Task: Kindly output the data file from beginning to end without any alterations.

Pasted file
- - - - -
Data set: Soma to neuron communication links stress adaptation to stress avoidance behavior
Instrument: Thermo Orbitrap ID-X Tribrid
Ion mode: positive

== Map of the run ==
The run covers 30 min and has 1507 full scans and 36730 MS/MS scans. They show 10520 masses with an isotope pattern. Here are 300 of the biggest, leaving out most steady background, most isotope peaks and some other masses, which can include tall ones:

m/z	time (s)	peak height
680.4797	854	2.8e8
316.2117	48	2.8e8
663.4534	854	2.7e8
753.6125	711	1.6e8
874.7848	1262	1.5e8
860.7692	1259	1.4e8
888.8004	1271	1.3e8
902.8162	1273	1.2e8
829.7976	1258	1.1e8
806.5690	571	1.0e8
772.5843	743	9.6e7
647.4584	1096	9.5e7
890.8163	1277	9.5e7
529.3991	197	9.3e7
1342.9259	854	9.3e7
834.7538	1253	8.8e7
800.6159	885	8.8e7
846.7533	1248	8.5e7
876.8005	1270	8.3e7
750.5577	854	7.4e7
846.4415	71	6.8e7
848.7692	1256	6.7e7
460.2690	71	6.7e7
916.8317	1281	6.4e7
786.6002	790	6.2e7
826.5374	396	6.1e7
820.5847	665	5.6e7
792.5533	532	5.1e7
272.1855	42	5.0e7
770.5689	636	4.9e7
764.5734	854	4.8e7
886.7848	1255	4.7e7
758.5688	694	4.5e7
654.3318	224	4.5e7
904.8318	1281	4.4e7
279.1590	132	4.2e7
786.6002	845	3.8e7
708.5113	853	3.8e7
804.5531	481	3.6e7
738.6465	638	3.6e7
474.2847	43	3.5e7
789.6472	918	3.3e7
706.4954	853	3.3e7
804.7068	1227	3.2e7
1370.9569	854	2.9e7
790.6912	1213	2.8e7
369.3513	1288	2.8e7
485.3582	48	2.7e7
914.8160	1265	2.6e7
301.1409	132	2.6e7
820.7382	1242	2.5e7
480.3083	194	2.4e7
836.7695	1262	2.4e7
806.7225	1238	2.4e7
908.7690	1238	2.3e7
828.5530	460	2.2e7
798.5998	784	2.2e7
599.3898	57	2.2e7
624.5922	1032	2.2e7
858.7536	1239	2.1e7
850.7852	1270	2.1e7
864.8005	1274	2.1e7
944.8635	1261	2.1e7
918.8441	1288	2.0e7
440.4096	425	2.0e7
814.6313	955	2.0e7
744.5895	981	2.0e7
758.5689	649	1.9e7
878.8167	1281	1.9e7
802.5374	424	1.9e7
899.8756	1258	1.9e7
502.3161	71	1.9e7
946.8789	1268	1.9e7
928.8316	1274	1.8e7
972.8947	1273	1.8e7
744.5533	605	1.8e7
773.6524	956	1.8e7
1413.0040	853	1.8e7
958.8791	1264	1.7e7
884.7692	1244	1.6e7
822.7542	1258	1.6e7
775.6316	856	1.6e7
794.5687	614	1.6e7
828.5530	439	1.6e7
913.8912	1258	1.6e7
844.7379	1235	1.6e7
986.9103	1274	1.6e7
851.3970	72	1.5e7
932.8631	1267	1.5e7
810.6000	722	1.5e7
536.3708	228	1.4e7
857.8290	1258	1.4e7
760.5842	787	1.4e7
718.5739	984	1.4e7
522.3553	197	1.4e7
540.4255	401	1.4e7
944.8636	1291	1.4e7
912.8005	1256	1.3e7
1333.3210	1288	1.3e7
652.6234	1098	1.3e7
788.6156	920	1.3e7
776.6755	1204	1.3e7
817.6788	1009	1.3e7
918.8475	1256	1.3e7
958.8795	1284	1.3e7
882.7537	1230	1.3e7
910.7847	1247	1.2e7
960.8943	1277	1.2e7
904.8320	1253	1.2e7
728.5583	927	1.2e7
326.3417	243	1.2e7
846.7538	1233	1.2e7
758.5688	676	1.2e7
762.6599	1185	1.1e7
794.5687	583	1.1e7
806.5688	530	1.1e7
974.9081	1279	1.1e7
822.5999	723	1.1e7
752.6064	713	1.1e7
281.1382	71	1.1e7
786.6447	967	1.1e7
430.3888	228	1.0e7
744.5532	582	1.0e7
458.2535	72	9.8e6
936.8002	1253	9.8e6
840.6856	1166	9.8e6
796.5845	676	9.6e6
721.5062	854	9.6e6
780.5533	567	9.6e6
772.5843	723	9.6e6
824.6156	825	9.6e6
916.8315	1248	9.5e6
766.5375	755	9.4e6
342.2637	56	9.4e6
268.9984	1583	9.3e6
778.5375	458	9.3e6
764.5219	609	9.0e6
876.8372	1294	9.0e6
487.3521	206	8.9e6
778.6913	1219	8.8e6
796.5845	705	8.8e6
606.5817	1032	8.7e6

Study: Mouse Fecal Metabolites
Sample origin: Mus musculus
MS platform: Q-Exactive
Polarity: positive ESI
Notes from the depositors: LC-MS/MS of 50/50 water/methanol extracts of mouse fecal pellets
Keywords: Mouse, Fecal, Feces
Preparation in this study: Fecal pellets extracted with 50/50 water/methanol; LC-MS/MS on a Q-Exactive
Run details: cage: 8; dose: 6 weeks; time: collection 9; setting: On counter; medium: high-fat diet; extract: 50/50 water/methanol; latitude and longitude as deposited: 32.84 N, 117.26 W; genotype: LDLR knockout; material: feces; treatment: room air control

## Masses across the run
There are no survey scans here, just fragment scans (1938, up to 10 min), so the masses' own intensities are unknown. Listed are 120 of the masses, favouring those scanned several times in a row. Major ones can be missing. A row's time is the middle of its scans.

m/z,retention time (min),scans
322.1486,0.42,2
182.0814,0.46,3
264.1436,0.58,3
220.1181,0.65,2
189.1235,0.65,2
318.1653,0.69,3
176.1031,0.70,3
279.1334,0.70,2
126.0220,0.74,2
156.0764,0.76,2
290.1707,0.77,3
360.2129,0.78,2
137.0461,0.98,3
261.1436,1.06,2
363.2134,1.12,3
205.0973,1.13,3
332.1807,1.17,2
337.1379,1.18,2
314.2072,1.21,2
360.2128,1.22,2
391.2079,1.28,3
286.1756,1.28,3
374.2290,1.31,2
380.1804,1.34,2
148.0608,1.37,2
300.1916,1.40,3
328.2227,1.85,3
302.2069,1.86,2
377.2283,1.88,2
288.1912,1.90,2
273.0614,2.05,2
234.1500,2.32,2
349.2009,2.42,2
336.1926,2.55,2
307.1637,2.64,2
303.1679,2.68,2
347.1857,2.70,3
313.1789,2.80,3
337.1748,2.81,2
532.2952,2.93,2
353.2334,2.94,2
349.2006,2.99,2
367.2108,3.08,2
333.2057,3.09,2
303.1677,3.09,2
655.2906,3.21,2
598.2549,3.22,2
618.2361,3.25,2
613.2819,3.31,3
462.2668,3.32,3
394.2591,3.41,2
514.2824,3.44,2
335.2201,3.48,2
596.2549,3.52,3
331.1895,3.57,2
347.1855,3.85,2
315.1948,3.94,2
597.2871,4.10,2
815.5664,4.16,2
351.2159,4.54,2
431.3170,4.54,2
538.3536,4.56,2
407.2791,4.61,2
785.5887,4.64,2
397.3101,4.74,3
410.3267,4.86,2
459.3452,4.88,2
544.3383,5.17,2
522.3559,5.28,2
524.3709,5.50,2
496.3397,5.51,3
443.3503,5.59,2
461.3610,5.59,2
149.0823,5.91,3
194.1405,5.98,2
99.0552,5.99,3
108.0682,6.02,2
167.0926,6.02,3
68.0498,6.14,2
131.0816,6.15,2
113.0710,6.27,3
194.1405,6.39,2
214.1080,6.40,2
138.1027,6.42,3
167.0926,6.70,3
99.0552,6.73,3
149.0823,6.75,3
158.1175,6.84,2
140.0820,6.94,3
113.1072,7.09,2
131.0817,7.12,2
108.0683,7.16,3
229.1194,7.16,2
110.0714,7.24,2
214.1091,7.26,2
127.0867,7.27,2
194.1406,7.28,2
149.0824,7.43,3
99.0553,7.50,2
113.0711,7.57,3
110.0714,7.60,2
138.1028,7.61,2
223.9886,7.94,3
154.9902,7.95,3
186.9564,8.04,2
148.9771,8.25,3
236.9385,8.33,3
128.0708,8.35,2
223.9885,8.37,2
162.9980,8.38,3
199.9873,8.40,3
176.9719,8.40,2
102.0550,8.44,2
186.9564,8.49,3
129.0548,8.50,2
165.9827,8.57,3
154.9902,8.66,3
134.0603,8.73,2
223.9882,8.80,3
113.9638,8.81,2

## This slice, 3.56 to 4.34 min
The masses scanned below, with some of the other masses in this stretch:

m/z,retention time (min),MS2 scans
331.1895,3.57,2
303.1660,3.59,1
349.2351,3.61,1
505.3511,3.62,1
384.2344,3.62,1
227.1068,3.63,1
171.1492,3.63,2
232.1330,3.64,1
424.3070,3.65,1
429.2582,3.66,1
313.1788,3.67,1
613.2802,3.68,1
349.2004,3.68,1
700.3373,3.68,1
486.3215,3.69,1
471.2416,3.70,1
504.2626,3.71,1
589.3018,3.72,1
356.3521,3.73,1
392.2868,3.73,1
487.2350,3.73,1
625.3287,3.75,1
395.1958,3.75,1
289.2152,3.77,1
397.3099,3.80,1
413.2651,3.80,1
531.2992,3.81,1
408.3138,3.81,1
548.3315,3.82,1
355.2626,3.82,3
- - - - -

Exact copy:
Data set: Soma to neuron communication links stress adaptation to stress avoidance behavior
Instrument: Thermo Orbitrap ID-X Tribrid
Ion mode: positive

== Map of the run ==
The run covers 30 min and has 1507 full scans and 36730 MS/MS scans. They show 10520 masses with an isotope pattern. Here are 300 of the biggest, leaving out most steady background, most isotope peaks and some other masses, which can include tall ones:

m/z	time (s)	peak height
680.4797	854	2.8e8
316.2117	48	2.8e8
663.4534	854	2.7e8
753.6125	711	1.6e8
874.7848	1262	1.5e8
860.7692	1259	1.4e8
888.8004	1271	1.3e8
902.8162	1273	1.2e8
829.7976	1258	1.1e8
806.5690	571	1.0e8
772.5843	743	9.6e7
647.4584	1096	9.5e7
890.8163	1277	9.5e7
529.3991	197	9.3e7
1342.9259	854	9.3e7
834.7538	1253	8.8e7
800.6159	885	8.8e7
846.7533	1248	8.5e7
876.8005	1270	8.3e7
750.5577	854	7.4e7
846.4415	71	6.8e7
848.7692	1256	6.7e7
460.2690	71	6.7e7
916.8317	1281	6.4e7
786.6002	790	6.2e7
826.5374	396	6.1e7
820.5847	665	5.6e7
792.5533	532	5.1e7
272.1855	42	5.0e7
770.5689	636	4.9e7
764.5734	854	4.8e7
886.7848	1255	4.7e7
758.5688	694	4.5e7
654.3318	224	4.5e7
904.8318	1281	4.4e7
279.1590	132	4.2e7
786.6002	845	3.8e7
708.5113	853	3.8e7
804.5531	481	3.6e7
738.6465	638	3.6e7
474.2847	43	3.5e7
789.6472	918	3.3e7
706.4954	853	3.3e7
804.7068	1227	3.2e7
1370.9569	854	2.9e7
790.6912	1213	2.8e7
369.3513	1288	2.8e7
485.3582	48	2.7e7
914.8160	1265	2.6e7
301.1409	132	2.6e7
820.7382	1242	2.5e7
480.3083	194	2.4e7
836.7695	1262	2.4e7
806.7225	1238	2.4e7
908.7690	1238	2.3e7
828.5530	460	2.2e7
798.5998	784	2.2e7
599.3898	57	2.2e7
624.5922	1032	2.2e7
858.7536	1239	2.1e7
850.7852	1270	2.1e7
864.8005	1274	2.1e7
944.8635	1261	2.1e7
918.8441	1288	2.0e7
440.4096	425	2.0e7
814.6313	955	2.0e7
744.5895	981	2.0e7
758.5689	649	1.9e7
878.8167	1281	1.9e7
802.5374	424	1.9e7
899.8756	1258	1.9e7
502.3161	71	1.9e7
946.8789	1268	1.9e7
928.8316	1274	1.8e7
972.8947	1273	1.8e7
744.5533	605	1.8e7
773.6524	956	1.8e7
1413.0040	853	1.8e7
958.8791	1264	1.7e7
884.7692	1244	1.6e7
822.7542	1258	1.6e7
775.6316	856	1.6e7
794.5687	614	1.6e7
828.5530	439	1.6e7
913.8912	1258	1.6e7
844.7379	1235	1.6e7
986.9103	1274	1.6e7
851.3970	72	1.5e7
932.8631	1267	1.5e7
810.6000	722	1.5e7
536.3708	228	1.4e7
857.8290	1258	1.4e7
760.5842	787	1.4e7
718.5739	984	1.4e7
522.3553	197	1.4e7
540.4255	401	1.4e7
944.8636	1291	1.4e7
912.8005	1256	1.3e7
1333.3210	1288	1.3e7
652.6234	1098	1.3e7
788.6156	920	1.3e7
776.6755	1204	1.3e7
817.6788	1009	1.3e7
918.8475	1256	1.3e7
958.8795	1284	1.3e7
882.7537	1230	1.3e7
910.7847	1247	1.2e7
960.8943	1277	1.2e7
904.8320	1253	1.2e7
728.5583	927	1.2e7
326.3417	243	1.2e7
846.7538	1233	1.2e7
758.5688	676	1.2e7
762.6599	1185	1.1e7
794.5687	583	1.1e7
806.5688	530	1.1e7
974.9081	1279	1.1e7
822.5999	723	1.1e7
752.6064	713	1.1e7
281.1382	71	1.1e7
786.6447	967	1.1e7
430.3888	228	1.0e7
744.5532	582	1.0e7
458.2535	72	9.8e6
936.8002	1253	9.8e6
840.6856	1166	9.8e6
796.5845	676	9.6e6
721.5062	854	9.6e6
780.5533	567	9.6e6
772.5843	723	9.6e6
824.6156	825	9.6e6
916.8315	1248	9.5e6
766.5375	755	9.4e6
342.2637	56	9.4e6
268.9984	1583	9.3e6
778.5375	458	9.3e6
764.5219	609	9.0e6
876.8372	1294	9.0e6
487.3521	206	8.9e6
778.6913	1219	8.8e6
796.5845	705	8.8e6
606.5817	1032	8.7e6

Study: Mouse Fecal Metabolites
Sample origin: Mus musculus
MS platform: Q-Exactive
Polarity: positive ESI
Notes from the depositors: LC-MS/MS of 50/50 water/methanol extracts of mouse fecal pellets
Keywords: Mouse, Fecal, Feces
Preparation in this study: Fecal pellets extracted with 50/50 water/methanol; LC-MS/MS on a Q-Exactive
Run details: cage: 8; dose: 6 weeks; time: collection 9; setting: On counter; medium: high-fat diet; extract: 50/50 water/methanol; latitude and longitude as deposited: 32.84 N, 117.26 W; genotype: LDLR knockout; material: feces; treatment: room air control

## Masses across the run
There are no survey scans here, just fragment scans (1938, up to 10 min), so the masses' own intensities are unknown. Listed are 120 of the masses, favouring those scanned several times in a row. Major ones can be missing. A row's time is the middle of its scans.

m/z,retention time (min),scans
322.1486,0.42,2
182.0814,0.46,3
264.1436,0.58,3
220.1181,0.65,2
189.1235,0.65,2
318.1653,0.69,3
176.1031,0.70,3
279.1334,0.70,2
126.0220,0.74,2
156.0764,0.76,2
290.1707,0.77,3
360.2129,0.78,2
137.0461,0.98,3
261.1436,1.06,2
363.2134,1.12,3
205.0973,1.13,3
332.1807,1.17,2
337.1379,1.18,2
314.2072,1.21,2
360.2128,1.22,2
391.2079,1.28,3
286.1756,1.28,3
374.2290,1.31,2
380.1804,1.34,2
148.0608,1.37,2
300.1916,1.40,3
328.2227,1.85,3
302.2069,1.86,2
377.2283,1.88,2
288.1912,1.90,2
273.0614,2.05,2
234.1500,2.32,2
349.2009,2.42,2
336.1926,2.55,2
307.1637,2.64,2
303.1679,2.68,2
347.1857,2.70,3
313.1789,2.80,3
337.1748,2.81,2
532.2952,2.93,2
353.2334,2.94,2
349.2006,2.99,2
367.2108,3.08,2
333.2057,3.09,2
303.1677,3.09,2
655.2906,3.21,2
598.2549,3.22,2
618.2361,3.25,2
613.2819,3.31,3
462.2668,3.32,3
394.2591,3.41,2
514.2824,3.44,2
335.2201,3.48,2
596.2549,3.52,3
331.1895,3.57,2
347.1855,3.85,2
315.1948,3.94,2
597.2871,4.10,2
815.5664,4.16,2
351.2159,4.54,2
431.3170,4.54,2
538.3536,4.56,2
407.2791,4.61,2
785.5887,4.64,2
397.3101,4.74,3
410.3267,4.86,2
459.3452,4.88,2
544.3383,5.17,2
522.3559,5.28,2
524.3709,5.50,2
496.3397,5.51,3
443.3503,5.59,2
461.3610,5.59,2
149.0823,5.91,3
194.1405,5.98,2
99.0552,5.99,3
108.0682,6.02,2
167.0926,6.02,3
68.0498,6.14,2
131.0816,6.15,2
113.0710,6.27,3
194.1405,6.39,2
214.1080,6.40,2
138.1027,6.42,3
167.0926,6.70,3
99.0552,6.73,3
149.0823,6.75,3
158.1175,6.84,2
140.0820,6.94,3
113.1072,7.09,2
131.0817,7.12,2
108.0683,7.16,3
229.1194,7.16,2
110.0714,7.24,2
214.1091,7.26,2
127.0867,7.27,2
194.1406,7.28,2
149.0824,7.43,3
99.0553,7.50,2
113.0711,7.57,3
110.0714,7.60,2
138.1028,7.61,2
223.9886,7.94,3
154.9902,7.95,3
186.9564,8.04,2
148.9771,8.25,3
236.9385,8.33,3
128.0708,8.35,2
223.9885,8.37,2
162.9980,8.38,3
199.9873,8.40,3
176.9719,8.40,2
102.0550,8.44,2
186.9564,8.49,3
129.0548,8.50,2
165.9827,8.57,3
154.9902,8.66,3
134.0603,8.73,2
223.9882,8.80,3
113.9638,8.81,2

## This slice, 3.56 to 4.34 min
The masses scanned below, with some of the other masses in this stretch:

m/z,retention time (min),MS2 scans
331.1895,3.57,2
303.1660,3.59,1
349.2351,3.61,1
505.3511,3.62,1
384.2344,3.62,1
227.1068,3.63,1
171.1492,3.63,2
232.1330,3.64,1
424.3070,3.65,1
429.2582,3.66,1
313.1788,3.67,1
613.2802,3.68,1
349.2004,3.68,1
700.3373,3.68,1
486.3215,3.69,1
471.2416,3.70,1
504.2626,3.71,1
589.3018,3.72,1
356.3521,3.73,1
392.2868,3.73,1
487.2350,3.73,1
625.3287,3.75,1
395.1958,3.75,1
289.2152,3.77,1
397.3099,3.80,1
413.2651,3.80,1
531.2992,3.81,1
408.3138,3.81,1
548.3315,3.82,1
355.2626,3.82,3